Best Classroom Management Books

Discussion in 'Behavior Management' started by sml522, Apr 22, 2012.

  1. sml522

    sml522 Rookie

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    Apr 22, 2012

    Any suggestions for classroom management books, specifically for a first year teacher?

    Thanks!
     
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  3. Loomistrout

    Loomistrout Devotee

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    Apr 25, 2012

    Tools For Teaching by Fred Jones
     
  4. EdEd

    EdEd Aficionado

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    Apr 25, 2012

    I always suggest the book I'm linking to below because it goes over multiple different classroom management systems and helps teachers understand common elements across different programs, and some of the research that goes into the development of those programs. Very few strategies in any one system/program are unique or novel to that program - most are cleverly described/packaged best practices that have been researched in other contexts, then put together for ease of use.

    The book below describes a lot of these programs, so you can see which one(s) you like, and chose to buy those specific books. If you just arbitrarily chose a book, you may find that you like it less, or may miss something even better. You will also be able to pull in strategies from different programs and fill gaps that certain programs have.

    http://www.amazon.com/Building-Classroom-Discipline-9th-Edition/dp/0205510728
     
  5. ciounoi

    ciounoi Cohort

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    Apr 25, 2012

    Love and Logic and How to Listen so Kids will Talk and How to Talk so Kids will Listen (dang that's a long title). I saw a dramatic improvement in my relationship with students after trying to implement those suggestions.
     
  6. linswin23

    linswin23 Comrade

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    Apr 28, 2012

    I'm a first year and have been reading/training with Fred Jones--I highly recommend it. Some of his concepts seem like simple common sense tactics, but he makes you aware of everything you say, do, act and he teaches you to be consistent! Good luck :)
     
  7. Tasha

    Tasha Phenom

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  8. czacza

    czacza Multitudinous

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  9. Linguist92021

    Linguist92021 Aficionado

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    Apr 29, 2012

    I would second Fred Jones: Tools for Teaching.
    Also, if you are teaching in a low-income / urban neighborhood, A Framework for Understanding Poverty is very valuable.
     
  10. SetterHugger85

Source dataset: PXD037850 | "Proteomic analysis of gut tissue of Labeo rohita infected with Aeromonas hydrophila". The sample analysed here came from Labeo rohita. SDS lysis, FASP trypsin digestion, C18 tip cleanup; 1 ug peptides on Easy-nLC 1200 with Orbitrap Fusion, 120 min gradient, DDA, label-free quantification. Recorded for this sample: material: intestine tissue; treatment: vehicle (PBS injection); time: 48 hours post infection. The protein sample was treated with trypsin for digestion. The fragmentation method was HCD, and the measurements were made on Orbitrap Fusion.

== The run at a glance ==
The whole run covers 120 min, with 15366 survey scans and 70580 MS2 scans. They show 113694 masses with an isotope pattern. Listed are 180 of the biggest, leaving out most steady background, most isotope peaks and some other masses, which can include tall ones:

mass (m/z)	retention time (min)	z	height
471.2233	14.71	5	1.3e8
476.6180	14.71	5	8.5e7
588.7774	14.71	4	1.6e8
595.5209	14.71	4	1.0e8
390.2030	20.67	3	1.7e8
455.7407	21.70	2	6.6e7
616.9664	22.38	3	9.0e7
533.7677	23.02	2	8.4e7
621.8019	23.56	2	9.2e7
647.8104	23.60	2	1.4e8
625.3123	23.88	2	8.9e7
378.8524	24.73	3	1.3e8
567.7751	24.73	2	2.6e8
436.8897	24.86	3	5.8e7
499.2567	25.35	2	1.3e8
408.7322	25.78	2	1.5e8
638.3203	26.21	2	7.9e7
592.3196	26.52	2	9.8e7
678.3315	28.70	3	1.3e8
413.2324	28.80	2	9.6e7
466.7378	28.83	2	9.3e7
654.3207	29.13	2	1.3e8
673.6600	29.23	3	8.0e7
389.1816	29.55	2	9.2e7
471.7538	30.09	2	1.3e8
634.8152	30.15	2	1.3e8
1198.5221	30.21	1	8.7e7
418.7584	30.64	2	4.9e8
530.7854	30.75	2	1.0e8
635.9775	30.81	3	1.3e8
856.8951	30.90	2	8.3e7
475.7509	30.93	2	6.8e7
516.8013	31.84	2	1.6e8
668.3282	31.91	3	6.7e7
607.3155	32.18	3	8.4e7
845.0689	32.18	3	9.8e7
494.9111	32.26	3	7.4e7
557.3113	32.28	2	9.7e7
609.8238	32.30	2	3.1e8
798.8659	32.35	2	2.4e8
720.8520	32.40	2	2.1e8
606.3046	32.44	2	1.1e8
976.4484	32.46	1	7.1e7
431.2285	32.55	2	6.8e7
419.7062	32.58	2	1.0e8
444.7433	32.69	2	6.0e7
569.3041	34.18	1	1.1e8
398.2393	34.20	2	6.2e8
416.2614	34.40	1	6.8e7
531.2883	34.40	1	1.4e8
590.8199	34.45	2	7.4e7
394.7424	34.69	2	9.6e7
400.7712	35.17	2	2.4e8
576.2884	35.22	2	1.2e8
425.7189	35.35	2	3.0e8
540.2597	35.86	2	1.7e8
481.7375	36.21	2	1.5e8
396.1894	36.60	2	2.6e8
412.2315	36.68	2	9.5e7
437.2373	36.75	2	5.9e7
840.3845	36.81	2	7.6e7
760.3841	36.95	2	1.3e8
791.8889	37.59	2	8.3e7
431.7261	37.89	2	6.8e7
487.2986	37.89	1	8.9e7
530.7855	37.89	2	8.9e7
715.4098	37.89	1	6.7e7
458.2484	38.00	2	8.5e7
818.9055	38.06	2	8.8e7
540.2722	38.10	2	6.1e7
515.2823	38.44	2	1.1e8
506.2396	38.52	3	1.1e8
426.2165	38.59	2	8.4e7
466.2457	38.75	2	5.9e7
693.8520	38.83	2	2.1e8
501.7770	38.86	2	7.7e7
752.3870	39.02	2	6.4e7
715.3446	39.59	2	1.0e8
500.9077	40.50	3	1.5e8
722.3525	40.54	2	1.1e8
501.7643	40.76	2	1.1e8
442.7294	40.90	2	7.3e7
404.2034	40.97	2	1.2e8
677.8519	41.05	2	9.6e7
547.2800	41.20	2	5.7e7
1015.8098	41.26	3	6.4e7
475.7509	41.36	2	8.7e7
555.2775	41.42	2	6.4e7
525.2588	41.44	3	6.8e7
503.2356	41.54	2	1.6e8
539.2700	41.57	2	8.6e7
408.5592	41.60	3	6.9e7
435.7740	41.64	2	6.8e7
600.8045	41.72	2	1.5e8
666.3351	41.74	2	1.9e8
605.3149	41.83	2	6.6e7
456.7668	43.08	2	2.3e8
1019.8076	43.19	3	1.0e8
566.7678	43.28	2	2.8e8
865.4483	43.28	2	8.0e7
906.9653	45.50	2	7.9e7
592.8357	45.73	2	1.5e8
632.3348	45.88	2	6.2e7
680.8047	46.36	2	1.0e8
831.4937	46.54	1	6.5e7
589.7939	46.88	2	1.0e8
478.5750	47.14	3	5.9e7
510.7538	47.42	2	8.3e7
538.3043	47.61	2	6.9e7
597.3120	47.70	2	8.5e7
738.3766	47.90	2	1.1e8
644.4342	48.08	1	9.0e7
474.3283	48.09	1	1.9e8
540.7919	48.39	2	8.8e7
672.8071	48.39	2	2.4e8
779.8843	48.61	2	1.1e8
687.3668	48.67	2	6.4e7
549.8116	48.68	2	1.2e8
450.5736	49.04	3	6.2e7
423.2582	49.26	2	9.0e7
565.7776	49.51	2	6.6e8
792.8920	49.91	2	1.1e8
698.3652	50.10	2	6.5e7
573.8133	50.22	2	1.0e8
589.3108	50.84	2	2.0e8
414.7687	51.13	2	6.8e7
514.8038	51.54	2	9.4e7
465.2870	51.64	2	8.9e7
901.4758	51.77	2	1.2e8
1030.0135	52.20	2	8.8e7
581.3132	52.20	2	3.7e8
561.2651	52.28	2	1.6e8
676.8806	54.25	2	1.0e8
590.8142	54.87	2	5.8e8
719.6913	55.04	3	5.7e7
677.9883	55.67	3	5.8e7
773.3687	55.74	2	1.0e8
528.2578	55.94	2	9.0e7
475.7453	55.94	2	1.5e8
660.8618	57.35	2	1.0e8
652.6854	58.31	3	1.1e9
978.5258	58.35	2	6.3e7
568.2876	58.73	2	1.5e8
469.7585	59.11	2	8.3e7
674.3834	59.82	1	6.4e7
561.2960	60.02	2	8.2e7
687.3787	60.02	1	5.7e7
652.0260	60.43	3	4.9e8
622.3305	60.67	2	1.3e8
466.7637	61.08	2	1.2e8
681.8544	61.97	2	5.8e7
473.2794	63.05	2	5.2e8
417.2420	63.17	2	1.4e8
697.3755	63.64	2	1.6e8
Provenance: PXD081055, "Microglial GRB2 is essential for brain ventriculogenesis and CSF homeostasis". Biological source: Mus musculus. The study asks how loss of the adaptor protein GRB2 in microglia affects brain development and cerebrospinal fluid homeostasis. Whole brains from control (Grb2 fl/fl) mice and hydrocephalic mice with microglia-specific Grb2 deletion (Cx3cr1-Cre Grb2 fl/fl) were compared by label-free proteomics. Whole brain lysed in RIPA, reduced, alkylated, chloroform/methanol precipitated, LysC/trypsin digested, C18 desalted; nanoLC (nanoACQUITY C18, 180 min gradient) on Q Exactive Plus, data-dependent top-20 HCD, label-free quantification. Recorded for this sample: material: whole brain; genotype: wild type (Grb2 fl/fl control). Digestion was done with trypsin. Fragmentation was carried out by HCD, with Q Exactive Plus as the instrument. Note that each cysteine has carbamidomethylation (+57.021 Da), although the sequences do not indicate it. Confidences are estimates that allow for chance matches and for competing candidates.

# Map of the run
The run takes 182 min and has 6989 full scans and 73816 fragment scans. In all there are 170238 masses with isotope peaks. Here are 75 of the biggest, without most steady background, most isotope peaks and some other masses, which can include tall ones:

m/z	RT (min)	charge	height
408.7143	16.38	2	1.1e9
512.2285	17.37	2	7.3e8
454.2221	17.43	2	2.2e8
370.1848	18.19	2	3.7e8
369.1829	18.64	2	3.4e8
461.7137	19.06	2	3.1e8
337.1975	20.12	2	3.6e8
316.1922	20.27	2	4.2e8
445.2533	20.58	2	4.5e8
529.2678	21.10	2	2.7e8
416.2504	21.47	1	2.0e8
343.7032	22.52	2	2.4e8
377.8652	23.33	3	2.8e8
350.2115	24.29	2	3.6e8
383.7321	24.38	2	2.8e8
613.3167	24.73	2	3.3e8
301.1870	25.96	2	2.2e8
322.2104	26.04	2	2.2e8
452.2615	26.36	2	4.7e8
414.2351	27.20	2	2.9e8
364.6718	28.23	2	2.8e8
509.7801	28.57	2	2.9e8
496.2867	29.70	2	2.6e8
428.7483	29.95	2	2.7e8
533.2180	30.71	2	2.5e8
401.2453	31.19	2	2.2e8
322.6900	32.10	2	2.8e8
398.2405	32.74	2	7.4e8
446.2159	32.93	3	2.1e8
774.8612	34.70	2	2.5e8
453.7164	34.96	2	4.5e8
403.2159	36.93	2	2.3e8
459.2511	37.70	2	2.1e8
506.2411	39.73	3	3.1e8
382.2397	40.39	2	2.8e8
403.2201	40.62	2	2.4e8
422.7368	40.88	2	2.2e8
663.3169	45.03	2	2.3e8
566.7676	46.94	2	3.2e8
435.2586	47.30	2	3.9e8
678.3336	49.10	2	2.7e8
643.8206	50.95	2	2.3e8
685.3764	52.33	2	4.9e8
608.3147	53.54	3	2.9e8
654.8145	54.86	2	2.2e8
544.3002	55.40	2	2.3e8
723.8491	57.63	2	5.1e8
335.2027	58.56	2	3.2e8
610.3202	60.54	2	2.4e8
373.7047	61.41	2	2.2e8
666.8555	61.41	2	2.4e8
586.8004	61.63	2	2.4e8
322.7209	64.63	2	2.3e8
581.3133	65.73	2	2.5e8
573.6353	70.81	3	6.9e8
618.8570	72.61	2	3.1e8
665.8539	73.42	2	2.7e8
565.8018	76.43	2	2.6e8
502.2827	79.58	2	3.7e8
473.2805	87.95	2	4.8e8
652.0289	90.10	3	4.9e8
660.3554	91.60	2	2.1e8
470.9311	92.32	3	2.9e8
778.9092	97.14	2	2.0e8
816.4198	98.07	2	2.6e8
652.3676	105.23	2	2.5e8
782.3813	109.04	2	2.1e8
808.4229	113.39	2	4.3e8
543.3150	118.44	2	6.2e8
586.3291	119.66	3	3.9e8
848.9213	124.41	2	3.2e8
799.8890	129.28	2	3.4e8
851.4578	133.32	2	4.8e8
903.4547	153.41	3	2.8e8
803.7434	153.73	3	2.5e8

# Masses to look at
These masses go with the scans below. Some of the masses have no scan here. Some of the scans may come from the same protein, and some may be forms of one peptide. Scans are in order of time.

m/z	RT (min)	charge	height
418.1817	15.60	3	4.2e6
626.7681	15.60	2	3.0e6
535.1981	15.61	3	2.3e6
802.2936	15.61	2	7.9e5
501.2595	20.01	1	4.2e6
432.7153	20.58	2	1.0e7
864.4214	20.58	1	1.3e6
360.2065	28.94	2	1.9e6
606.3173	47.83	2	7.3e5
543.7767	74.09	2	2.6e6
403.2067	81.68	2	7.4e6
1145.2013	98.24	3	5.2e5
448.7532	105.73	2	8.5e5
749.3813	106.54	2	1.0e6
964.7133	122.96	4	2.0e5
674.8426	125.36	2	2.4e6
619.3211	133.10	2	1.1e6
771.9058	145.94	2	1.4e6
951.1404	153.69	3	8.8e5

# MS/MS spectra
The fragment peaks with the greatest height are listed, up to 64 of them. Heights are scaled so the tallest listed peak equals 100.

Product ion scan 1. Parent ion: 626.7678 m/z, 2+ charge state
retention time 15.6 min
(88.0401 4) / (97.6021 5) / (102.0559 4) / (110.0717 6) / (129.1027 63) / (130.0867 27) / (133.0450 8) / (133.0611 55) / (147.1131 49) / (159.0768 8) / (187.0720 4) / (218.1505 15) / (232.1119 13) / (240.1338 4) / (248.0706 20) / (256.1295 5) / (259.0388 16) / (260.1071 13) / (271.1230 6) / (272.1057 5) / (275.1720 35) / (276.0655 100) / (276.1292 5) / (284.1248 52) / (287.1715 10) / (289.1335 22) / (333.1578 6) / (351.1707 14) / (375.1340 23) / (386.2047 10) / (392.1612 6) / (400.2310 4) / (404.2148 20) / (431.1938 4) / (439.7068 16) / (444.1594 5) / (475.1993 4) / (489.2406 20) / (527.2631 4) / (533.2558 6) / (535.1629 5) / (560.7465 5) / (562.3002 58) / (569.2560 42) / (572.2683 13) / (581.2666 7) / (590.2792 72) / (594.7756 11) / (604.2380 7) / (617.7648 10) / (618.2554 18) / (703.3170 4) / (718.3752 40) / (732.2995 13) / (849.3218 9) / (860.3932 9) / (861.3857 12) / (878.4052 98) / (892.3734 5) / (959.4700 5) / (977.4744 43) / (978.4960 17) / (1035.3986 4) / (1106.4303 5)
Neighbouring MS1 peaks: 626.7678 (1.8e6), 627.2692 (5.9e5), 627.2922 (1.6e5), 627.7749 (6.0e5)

SetterHugger85 Rookie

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    May 24, 2012

    Setting Limits in the Classroom - Robert J Mckenzie

    This is a great book to figure out what kind of teacher you are and how to develop more "follow-through" with classroom management...has helped me a lot :)
     
  11. CindyBlue

    CindyBlue Cohort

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    May 24, 2012

    I love "Setting Limits..." too.
    Also, while not specifically classroom management, this one is great: "Backtalk, 4 Steps to Ending Rude Behavior in Your Kids." It's based on logical consequences for behavior. Here's a quote from the back of the book: "You'll learn how to recognize backtalk, how to choose and enact a response that will make sense to you and the backtalker, and when to disengage from the struggle and move on." I re-read it periodically, and always get something good out of it.
     
  12. BumbleB

    BumbleB Habitué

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    May 24, 2012

    I second the "Framework" book. I got this for free from my district, because they made it "required" reading about 8 years ago when they realized that they were slowly acquiring more and more low income students. If you work in a low income/urban district, you'll read the book and be like, "That's (insert student name here)! And that is SO (insert other student's name here)!". It helps you make sense of their behavior and gives great ideas for making connections with these students and "bridging the gap".
     
  13. mikemack42

    mikemack42 Companion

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    May 30, 2012

    The First Days of School by Harry Wong is excellent.
     
  14. MrsAllison

    MrsAllison Rookie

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    Jun 1, 2012

    Tools for Teaching by Fred Jones and First Days of School by Wong
    Both incredible!
    Love and Logic is a great one too
     
  15. Vontrax

    Vontrax New Member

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    Aug 8, 2012

  16. missalli

    missalli Companion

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    Aug 13, 2012

    I second (or third?) Setting Limits. Dr. Mckenzie came to our school a couple years ago and he's got great things to say about not getting into the 'dance' with irksome students.

    Jeffrey Sprague's Best Behavior is also a good one, along the same lines, with a focus on using positive systems to head off trouble. My district is adopting his PBIS program across all of our schools.
     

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